Land Rover Freelander 2010 review

Do nip and tuck styling and fresh diesel keep 4x4 on top?

Overall Auto Express Rating

4.0 out of 5

An already accomplished car just got a bit better. Everything that made the previous Freelander so popular – its off-road ability, on-road refinement and sumptuous cabin – remains. Plus, the greener, more powerful diesel and enhanced styling make it a more enticing product. But at £35,510 for this flagship, buyers might be tempted by the upcoming Range Rover Evoque.

The Freelander is boldly going where no Land Rover has gone before! This is the new facelifted model, featuring fresh engines and updated looks. Plus, for the first time in the firm’s history, a two-wheel-drive version is on the way.

Previously, the 158bhp 2.2-litre four-cylinder diesel was the sole power option. But the unit has been recalibrated, fitted with a more efficient turbocharger and is now offered with a choice of outputs: 148bhp and 187bhp.

Video: watch CarBuyer's video review of the Freelander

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As the ultra-efficient two-wheel-drive Freelander doesn’t arrive until January, we tried a top-spec SD4 HSE, with the more powerful engine mated to an auto box as standard. Despite the extra grunt, this car claims 14 per cent better CO2 and economy, at 185g/km and 40.4mpg respectively.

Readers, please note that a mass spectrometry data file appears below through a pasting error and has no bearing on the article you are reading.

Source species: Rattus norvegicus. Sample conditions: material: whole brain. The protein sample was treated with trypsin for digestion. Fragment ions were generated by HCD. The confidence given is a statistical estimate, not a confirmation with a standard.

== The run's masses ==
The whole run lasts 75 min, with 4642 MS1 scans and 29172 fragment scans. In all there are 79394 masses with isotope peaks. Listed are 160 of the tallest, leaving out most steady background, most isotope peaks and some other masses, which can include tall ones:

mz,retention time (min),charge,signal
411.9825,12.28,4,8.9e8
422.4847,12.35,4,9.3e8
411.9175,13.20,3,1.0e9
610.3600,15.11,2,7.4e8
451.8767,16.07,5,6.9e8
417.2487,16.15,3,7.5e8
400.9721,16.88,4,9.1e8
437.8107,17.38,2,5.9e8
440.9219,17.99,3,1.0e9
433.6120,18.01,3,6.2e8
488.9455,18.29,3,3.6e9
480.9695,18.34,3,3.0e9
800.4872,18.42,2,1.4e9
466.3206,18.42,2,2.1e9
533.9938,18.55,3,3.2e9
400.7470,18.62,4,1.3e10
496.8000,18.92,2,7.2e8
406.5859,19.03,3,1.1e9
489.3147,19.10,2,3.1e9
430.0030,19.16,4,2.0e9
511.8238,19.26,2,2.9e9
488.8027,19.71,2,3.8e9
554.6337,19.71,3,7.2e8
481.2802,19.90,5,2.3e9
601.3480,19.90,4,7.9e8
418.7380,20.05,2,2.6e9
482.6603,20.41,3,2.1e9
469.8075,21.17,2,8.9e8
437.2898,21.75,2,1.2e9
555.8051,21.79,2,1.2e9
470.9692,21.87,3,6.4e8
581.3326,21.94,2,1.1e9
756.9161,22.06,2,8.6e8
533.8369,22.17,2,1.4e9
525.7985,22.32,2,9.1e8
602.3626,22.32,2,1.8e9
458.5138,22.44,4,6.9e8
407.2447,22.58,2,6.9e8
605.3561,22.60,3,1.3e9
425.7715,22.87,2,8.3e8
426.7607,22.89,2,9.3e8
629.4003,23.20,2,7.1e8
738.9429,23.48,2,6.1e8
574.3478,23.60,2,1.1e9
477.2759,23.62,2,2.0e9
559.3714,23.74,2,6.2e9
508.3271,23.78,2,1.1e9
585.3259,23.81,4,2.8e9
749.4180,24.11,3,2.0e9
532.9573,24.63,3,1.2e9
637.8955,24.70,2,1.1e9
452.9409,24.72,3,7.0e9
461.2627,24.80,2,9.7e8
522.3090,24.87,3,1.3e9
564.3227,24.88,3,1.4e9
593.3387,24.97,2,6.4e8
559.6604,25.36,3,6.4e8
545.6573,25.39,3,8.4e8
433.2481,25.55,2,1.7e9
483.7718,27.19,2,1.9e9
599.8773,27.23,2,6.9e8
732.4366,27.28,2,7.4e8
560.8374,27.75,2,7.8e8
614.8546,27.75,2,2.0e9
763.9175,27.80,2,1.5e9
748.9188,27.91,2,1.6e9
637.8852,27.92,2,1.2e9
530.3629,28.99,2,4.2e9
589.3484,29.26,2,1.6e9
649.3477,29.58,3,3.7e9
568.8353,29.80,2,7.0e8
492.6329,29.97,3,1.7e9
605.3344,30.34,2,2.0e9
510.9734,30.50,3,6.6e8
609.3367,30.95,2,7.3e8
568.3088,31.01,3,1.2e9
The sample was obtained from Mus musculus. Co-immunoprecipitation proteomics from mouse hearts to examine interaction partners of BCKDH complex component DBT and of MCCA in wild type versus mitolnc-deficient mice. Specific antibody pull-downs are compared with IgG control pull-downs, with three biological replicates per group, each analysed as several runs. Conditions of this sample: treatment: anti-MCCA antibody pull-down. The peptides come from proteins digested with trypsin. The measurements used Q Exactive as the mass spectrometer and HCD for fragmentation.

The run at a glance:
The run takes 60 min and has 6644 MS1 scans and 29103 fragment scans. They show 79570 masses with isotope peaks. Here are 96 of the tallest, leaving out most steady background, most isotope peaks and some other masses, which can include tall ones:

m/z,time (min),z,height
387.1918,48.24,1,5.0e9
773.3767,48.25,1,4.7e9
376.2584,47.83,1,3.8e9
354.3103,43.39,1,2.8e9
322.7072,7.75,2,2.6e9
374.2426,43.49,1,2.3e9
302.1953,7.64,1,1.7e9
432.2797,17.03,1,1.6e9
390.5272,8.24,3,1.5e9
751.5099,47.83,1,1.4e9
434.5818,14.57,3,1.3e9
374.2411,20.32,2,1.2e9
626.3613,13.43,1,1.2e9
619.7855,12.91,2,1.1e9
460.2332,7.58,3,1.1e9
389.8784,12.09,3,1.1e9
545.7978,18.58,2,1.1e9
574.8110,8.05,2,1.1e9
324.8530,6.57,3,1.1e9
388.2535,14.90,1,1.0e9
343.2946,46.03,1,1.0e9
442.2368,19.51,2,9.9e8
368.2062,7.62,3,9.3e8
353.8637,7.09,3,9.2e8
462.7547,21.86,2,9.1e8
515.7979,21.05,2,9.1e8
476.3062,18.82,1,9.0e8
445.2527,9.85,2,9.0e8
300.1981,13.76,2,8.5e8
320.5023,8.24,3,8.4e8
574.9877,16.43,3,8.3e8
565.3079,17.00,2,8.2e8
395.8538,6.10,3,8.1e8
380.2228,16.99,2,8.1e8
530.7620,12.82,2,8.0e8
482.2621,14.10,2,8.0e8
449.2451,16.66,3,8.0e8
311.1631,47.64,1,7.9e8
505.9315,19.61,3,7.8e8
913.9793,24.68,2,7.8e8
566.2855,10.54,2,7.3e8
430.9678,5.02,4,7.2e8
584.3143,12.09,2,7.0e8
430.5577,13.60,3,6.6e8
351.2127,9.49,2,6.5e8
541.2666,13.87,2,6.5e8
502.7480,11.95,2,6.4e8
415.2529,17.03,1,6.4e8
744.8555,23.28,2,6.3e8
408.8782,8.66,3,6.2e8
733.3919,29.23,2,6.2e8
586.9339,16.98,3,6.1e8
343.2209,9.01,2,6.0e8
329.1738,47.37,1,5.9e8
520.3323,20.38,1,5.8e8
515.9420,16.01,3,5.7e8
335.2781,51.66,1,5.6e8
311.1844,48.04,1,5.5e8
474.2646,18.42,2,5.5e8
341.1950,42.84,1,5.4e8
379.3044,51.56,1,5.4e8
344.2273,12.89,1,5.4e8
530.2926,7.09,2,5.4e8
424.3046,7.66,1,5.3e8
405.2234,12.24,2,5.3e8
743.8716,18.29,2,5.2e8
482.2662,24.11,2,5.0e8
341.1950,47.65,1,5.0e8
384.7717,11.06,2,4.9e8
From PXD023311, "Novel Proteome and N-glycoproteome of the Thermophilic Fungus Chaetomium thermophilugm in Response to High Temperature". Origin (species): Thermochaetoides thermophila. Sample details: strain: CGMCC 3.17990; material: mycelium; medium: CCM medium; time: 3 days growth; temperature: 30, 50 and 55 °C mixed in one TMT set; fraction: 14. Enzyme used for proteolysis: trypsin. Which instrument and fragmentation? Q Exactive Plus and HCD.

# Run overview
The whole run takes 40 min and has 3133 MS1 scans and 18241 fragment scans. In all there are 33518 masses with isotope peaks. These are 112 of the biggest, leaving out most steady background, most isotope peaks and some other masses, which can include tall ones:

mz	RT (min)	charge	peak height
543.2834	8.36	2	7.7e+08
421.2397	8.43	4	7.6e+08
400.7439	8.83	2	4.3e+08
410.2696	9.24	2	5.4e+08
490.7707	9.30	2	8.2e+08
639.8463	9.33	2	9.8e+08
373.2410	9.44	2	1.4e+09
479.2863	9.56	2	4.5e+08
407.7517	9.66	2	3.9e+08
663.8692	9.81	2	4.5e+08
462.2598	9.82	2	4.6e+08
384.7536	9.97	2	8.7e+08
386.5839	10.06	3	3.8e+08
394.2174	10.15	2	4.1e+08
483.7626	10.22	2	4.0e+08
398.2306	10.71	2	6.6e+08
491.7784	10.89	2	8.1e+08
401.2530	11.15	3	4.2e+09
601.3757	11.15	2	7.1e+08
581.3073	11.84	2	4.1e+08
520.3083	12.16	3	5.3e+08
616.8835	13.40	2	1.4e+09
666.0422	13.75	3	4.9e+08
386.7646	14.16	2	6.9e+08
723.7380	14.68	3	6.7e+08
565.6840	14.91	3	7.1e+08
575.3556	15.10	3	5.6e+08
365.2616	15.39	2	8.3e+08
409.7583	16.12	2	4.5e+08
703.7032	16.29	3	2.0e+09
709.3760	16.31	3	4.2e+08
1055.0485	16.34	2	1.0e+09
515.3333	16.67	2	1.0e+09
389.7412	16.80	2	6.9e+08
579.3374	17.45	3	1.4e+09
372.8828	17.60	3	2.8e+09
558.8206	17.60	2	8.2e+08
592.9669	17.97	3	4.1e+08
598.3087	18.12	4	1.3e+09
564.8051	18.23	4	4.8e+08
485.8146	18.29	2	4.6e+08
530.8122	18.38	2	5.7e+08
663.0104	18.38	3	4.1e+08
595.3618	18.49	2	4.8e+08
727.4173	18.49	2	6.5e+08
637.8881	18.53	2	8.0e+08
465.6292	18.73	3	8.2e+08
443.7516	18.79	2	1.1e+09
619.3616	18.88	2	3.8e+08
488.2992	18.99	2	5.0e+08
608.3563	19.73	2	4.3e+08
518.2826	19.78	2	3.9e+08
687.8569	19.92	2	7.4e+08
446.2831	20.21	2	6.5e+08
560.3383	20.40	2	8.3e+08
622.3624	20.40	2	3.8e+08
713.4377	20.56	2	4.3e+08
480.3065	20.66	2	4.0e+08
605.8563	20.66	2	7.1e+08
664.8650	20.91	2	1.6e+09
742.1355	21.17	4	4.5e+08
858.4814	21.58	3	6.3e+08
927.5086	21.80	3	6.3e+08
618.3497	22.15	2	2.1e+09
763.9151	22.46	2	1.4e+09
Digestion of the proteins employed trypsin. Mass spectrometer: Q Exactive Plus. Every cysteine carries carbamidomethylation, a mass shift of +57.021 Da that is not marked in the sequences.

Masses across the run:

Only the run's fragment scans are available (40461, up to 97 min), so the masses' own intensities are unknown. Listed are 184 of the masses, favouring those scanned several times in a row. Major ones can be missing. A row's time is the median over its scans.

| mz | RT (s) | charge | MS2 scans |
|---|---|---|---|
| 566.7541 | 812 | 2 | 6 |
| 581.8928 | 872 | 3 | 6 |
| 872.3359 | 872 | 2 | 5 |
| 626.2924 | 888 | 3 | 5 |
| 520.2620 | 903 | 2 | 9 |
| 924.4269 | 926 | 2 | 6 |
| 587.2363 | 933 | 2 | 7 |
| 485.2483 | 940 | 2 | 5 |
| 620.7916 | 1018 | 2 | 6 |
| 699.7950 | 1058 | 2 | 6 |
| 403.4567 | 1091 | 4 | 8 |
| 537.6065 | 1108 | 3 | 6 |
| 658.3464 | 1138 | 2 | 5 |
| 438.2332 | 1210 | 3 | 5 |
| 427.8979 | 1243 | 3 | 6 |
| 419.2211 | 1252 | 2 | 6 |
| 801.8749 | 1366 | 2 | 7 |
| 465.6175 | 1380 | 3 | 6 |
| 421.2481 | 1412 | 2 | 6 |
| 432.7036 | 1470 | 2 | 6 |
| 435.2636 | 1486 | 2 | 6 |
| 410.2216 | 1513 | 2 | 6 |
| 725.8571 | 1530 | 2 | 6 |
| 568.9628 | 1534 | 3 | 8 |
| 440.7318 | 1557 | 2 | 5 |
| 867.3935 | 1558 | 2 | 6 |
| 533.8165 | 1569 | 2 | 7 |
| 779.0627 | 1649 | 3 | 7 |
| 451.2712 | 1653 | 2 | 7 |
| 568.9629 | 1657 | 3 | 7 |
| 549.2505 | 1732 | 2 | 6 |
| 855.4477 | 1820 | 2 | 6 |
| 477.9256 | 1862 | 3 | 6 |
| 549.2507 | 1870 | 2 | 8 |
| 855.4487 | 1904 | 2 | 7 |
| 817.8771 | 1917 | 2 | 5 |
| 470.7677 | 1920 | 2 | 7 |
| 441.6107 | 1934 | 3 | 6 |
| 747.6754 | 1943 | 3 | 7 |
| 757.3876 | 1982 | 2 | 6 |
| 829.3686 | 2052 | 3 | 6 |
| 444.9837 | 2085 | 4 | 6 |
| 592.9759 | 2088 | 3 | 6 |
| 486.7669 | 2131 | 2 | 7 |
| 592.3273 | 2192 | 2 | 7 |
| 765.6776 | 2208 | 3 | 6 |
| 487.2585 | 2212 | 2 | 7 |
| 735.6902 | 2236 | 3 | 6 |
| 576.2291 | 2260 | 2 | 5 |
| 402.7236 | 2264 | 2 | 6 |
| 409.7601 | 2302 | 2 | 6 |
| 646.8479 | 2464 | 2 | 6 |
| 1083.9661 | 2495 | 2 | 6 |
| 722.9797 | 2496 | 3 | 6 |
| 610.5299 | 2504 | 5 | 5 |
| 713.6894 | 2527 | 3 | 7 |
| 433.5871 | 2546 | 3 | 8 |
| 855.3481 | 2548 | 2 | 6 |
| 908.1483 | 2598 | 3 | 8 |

On the move, the four-cylinder still can’t match the silky smoothness of the six and eight-cylinder units in larger Land Rovers, but it provides plenty of torque for punchy acceleration, especially with the additional horsepower.

A superbly insulated cabin means engine and road noise are virtually eliminated at anything but full throttle, while effortless steering and comfortable seats – now in higher-grade Windsor Leather – make the car perfect for long trips.

Styling changes are subtle to say the least. A fresh front bumper, reshaped foglights and new honeycomb grille mark out the SUV, with the latter getting a bright finish on our 187bhp model and darker metal on the 148bhp variant. At the back, the tailgate handle is now body coloured, with a full-width chrome strip. The similarities to the outgoing Freelander are just as obvious from behind the wheel, as the newcomer is still imperious off-road, and retains its relaxed manners and superb refinement on the tarmac.

Even though it has gained 30bhp, the revised engine offers similar pace. But you can’t argue with the improved economy and impressive performance figures. However, the model that will really shake up the compact SUV class is the front-wheel-drive-only eD4. It promises 47.2mpg economy and 158g/km of CO2 – and proves Land Rover is taking its environmental responsibilities seriously.

Rival: BMW X3 New X3 debuts at this week’s Paris Motor Show, and with the xDrive20d variant returning 50mpg-plus, it’s the class’s economy king. But prices start at a hefty £30,490.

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